Finding Faye would take years. In the midst of COVID, everything slowed to a crawl. It took time for state investigators to be able to come in with their expertise and assist with the case. The local investigators never stopped, flying over suspected burial sites, digging in remote areas, getting divers in rivers – Smith even contacted other agencies whenever he saw they had found remains, in the off chance those might be Faye. 

The hardest part for the investigators was knowing the suspect knew where she was and wasn’t speaking. Believing the old adage, ‘you can’t have a murder without a body,’ he may have believed he would be in the clear once the case came to trial. 

While no one has said for sure why Denson took a plea deal to take the death penalty off the table, the suspect was present while jurors were being chosen. He listened as they said they would approve of death for someone who was proven to have committed such a terrible and senseless crime.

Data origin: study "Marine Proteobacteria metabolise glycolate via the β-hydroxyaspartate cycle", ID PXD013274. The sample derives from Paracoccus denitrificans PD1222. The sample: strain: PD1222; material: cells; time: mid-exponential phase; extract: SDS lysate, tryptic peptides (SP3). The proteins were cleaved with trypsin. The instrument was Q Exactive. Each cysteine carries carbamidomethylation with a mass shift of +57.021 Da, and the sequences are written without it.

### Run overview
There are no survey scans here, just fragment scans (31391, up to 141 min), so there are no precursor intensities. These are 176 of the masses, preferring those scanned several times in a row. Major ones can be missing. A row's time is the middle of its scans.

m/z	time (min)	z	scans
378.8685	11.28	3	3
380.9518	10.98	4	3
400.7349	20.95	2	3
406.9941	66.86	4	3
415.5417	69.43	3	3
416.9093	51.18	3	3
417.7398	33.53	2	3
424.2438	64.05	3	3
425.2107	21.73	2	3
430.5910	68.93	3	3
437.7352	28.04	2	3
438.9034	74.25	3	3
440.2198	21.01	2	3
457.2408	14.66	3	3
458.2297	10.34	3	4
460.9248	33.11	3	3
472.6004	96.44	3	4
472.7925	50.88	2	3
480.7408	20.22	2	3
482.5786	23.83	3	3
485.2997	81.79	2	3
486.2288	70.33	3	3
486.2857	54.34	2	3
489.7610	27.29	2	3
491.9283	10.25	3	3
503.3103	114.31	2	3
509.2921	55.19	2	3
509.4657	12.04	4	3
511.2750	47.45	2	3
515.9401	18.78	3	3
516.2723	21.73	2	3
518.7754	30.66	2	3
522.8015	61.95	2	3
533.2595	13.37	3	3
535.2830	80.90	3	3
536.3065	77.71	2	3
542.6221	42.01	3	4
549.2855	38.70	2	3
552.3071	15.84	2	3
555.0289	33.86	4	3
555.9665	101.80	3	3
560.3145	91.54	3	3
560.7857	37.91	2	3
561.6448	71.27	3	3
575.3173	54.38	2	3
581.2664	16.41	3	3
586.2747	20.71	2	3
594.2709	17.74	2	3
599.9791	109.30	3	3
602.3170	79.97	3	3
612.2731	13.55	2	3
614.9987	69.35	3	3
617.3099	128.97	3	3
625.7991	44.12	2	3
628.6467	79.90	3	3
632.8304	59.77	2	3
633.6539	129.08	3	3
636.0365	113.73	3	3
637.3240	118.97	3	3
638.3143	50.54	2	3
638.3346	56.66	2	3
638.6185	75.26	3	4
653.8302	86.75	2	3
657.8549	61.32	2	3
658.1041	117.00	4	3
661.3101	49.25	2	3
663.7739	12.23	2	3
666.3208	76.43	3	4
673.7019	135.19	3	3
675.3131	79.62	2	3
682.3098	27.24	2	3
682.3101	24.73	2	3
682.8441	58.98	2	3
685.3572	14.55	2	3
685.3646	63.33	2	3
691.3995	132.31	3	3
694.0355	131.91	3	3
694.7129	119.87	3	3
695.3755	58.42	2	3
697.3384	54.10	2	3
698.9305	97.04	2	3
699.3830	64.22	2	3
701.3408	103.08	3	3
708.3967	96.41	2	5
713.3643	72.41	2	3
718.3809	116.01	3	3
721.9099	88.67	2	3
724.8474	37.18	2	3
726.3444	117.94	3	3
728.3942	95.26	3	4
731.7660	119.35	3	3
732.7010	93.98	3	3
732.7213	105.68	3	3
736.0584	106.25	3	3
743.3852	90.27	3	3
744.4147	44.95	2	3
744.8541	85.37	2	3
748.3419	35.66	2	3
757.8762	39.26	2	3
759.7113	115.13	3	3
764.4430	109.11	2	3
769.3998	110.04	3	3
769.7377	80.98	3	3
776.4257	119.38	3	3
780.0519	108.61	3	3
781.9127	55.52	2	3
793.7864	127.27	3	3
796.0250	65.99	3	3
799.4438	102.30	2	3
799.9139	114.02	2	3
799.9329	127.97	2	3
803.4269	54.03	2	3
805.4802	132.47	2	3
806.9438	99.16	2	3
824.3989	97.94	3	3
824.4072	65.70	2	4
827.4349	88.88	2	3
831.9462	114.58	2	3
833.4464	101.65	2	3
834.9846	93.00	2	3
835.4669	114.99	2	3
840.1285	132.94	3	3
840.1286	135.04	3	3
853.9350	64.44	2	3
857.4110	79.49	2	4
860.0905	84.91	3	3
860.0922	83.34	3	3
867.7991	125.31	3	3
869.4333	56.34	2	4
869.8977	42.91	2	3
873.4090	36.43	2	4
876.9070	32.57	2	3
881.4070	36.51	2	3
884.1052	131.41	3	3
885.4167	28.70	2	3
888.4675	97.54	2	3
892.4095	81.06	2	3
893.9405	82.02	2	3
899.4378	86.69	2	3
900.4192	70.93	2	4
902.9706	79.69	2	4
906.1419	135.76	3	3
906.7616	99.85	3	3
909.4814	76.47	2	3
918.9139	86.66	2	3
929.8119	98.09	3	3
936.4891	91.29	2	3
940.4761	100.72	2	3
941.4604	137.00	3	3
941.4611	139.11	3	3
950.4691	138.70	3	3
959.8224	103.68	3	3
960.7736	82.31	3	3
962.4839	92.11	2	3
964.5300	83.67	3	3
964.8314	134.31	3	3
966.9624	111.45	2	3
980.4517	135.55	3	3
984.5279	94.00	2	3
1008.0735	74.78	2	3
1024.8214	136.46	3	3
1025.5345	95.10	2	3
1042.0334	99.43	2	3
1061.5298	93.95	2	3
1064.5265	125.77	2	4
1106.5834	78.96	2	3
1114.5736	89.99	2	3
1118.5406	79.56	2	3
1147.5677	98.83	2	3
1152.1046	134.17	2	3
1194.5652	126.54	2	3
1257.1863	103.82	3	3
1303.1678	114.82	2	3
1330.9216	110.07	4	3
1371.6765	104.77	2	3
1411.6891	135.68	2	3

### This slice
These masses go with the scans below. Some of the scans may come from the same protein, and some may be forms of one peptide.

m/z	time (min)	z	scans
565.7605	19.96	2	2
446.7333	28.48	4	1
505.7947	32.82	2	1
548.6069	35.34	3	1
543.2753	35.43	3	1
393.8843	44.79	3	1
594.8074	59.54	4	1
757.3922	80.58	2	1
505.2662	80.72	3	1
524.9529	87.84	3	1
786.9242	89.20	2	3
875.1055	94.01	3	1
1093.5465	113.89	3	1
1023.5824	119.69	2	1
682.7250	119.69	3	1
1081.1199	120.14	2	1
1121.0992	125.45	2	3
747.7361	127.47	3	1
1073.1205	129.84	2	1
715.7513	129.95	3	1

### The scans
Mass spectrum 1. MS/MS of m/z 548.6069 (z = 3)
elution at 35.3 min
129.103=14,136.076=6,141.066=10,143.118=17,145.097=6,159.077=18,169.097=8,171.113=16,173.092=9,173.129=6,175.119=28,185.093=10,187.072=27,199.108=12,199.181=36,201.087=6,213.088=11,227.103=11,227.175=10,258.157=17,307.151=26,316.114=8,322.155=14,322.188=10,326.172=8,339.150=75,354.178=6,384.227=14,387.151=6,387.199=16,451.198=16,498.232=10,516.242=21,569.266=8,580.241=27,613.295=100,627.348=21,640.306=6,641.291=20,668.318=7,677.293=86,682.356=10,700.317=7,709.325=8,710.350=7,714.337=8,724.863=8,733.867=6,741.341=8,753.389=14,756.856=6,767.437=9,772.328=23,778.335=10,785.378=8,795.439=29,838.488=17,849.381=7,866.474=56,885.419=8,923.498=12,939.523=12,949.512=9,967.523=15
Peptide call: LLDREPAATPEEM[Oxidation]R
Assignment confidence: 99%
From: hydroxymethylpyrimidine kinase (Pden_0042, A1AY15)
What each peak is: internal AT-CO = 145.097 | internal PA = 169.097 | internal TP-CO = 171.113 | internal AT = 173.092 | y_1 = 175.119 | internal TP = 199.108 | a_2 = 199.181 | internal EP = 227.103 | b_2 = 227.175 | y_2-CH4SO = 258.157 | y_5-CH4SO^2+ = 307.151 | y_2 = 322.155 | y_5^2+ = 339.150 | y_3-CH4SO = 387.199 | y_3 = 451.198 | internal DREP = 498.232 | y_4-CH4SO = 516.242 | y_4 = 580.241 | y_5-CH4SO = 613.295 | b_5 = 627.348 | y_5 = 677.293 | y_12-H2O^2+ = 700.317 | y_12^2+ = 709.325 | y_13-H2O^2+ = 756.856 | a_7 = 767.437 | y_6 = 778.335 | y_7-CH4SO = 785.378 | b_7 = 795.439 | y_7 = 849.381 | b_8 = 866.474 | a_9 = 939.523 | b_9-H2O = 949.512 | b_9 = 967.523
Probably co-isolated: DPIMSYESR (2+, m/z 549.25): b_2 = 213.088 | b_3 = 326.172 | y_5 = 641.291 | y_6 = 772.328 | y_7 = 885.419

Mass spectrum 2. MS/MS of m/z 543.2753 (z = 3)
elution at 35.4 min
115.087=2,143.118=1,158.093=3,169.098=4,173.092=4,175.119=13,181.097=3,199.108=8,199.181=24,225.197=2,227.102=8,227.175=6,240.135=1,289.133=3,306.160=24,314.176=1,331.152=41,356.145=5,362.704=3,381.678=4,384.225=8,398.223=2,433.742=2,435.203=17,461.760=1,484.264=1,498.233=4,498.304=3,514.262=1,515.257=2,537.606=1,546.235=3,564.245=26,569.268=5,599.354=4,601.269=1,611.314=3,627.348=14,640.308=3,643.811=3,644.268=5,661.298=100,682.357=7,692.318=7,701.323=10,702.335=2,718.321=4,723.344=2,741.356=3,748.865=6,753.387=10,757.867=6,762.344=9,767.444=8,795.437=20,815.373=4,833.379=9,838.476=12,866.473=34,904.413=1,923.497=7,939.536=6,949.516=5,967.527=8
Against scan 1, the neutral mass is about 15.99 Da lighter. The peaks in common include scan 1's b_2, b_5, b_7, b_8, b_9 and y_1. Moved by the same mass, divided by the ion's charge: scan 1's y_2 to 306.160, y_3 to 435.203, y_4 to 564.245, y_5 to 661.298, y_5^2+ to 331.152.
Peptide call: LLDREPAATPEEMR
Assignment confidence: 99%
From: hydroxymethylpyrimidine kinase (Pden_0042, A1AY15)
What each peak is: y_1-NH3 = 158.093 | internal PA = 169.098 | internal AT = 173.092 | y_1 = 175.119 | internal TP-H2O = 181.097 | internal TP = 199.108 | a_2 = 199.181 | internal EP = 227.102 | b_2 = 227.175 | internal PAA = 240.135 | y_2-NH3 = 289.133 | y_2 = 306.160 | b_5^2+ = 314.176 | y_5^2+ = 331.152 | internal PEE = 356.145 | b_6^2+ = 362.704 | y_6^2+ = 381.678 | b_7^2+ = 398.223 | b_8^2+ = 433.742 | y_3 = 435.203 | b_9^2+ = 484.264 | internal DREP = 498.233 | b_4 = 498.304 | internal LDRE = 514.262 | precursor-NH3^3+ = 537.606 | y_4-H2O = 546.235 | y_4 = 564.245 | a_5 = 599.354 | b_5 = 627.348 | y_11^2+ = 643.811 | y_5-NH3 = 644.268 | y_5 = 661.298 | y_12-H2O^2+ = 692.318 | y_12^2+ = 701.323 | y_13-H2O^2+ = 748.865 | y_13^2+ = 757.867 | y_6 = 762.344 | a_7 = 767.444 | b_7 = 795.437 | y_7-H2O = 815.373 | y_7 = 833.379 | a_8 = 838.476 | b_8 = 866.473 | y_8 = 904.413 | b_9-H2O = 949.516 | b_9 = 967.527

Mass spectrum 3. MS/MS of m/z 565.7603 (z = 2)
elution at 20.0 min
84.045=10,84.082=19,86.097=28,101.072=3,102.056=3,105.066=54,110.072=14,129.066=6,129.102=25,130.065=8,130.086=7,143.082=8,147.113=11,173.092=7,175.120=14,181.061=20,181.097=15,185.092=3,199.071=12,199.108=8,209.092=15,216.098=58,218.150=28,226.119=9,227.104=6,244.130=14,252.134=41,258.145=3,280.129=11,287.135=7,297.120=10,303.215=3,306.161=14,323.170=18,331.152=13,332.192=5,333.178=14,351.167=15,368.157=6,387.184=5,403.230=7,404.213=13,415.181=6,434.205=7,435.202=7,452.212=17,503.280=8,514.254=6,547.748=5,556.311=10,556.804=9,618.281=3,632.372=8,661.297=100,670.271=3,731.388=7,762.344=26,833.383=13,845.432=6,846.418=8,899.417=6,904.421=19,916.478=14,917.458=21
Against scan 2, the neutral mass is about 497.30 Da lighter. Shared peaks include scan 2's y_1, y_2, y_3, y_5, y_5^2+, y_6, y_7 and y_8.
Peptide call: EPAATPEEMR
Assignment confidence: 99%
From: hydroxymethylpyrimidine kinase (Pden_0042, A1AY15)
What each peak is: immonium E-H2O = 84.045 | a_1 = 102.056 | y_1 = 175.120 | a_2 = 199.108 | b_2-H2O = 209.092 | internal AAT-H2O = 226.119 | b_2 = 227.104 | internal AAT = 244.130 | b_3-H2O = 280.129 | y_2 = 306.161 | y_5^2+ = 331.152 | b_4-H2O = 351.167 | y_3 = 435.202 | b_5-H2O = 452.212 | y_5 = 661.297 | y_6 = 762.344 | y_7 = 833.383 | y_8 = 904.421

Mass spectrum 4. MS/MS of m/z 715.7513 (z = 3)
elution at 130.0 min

When Denson agreed to take them to the site where he left Faye, he immediately became disoriented. Storms had come and gone, time had altered the landscape. Denson took investigators to roughly the area where he had been near Weches, but the large pine tree he claimed to be the marker could not be located. Digging here and there and traipsing through the woods didn’t help. Smith asked Denson to come out a second time. Knowing his own life now depended on investigators finding Faye, Denson became nervous and retraced his steps, yet again. 

On a hunch, Asst. Chief Fajardo ventured a little further than the group had previously thought they needed to go. Noticing a small hole filled with rain water, he dug through the water. Almost immediately, he came across a portion of a maroon colored blanket. He knew from the investigation, Faye had once laid in that blanket. Fajardo cried out and the others ran to him. After almost five years of never giving up, they had been able to bring Faye home. 

The team was proud of bringing the case to a successful conclusion as they sat in the CPD break room, going over power points, pictures, videos and notes accumulated over four years. They showed the handcuffs they used to bring the suspect home from Colorado. Denson was cuffed in the front, so he had to stare at those cuffs on that long ride back to justice. 

Scratched on them by CPD were two simple words. “Faye Paul.”

Greg Ritchie can be reached at [email protected]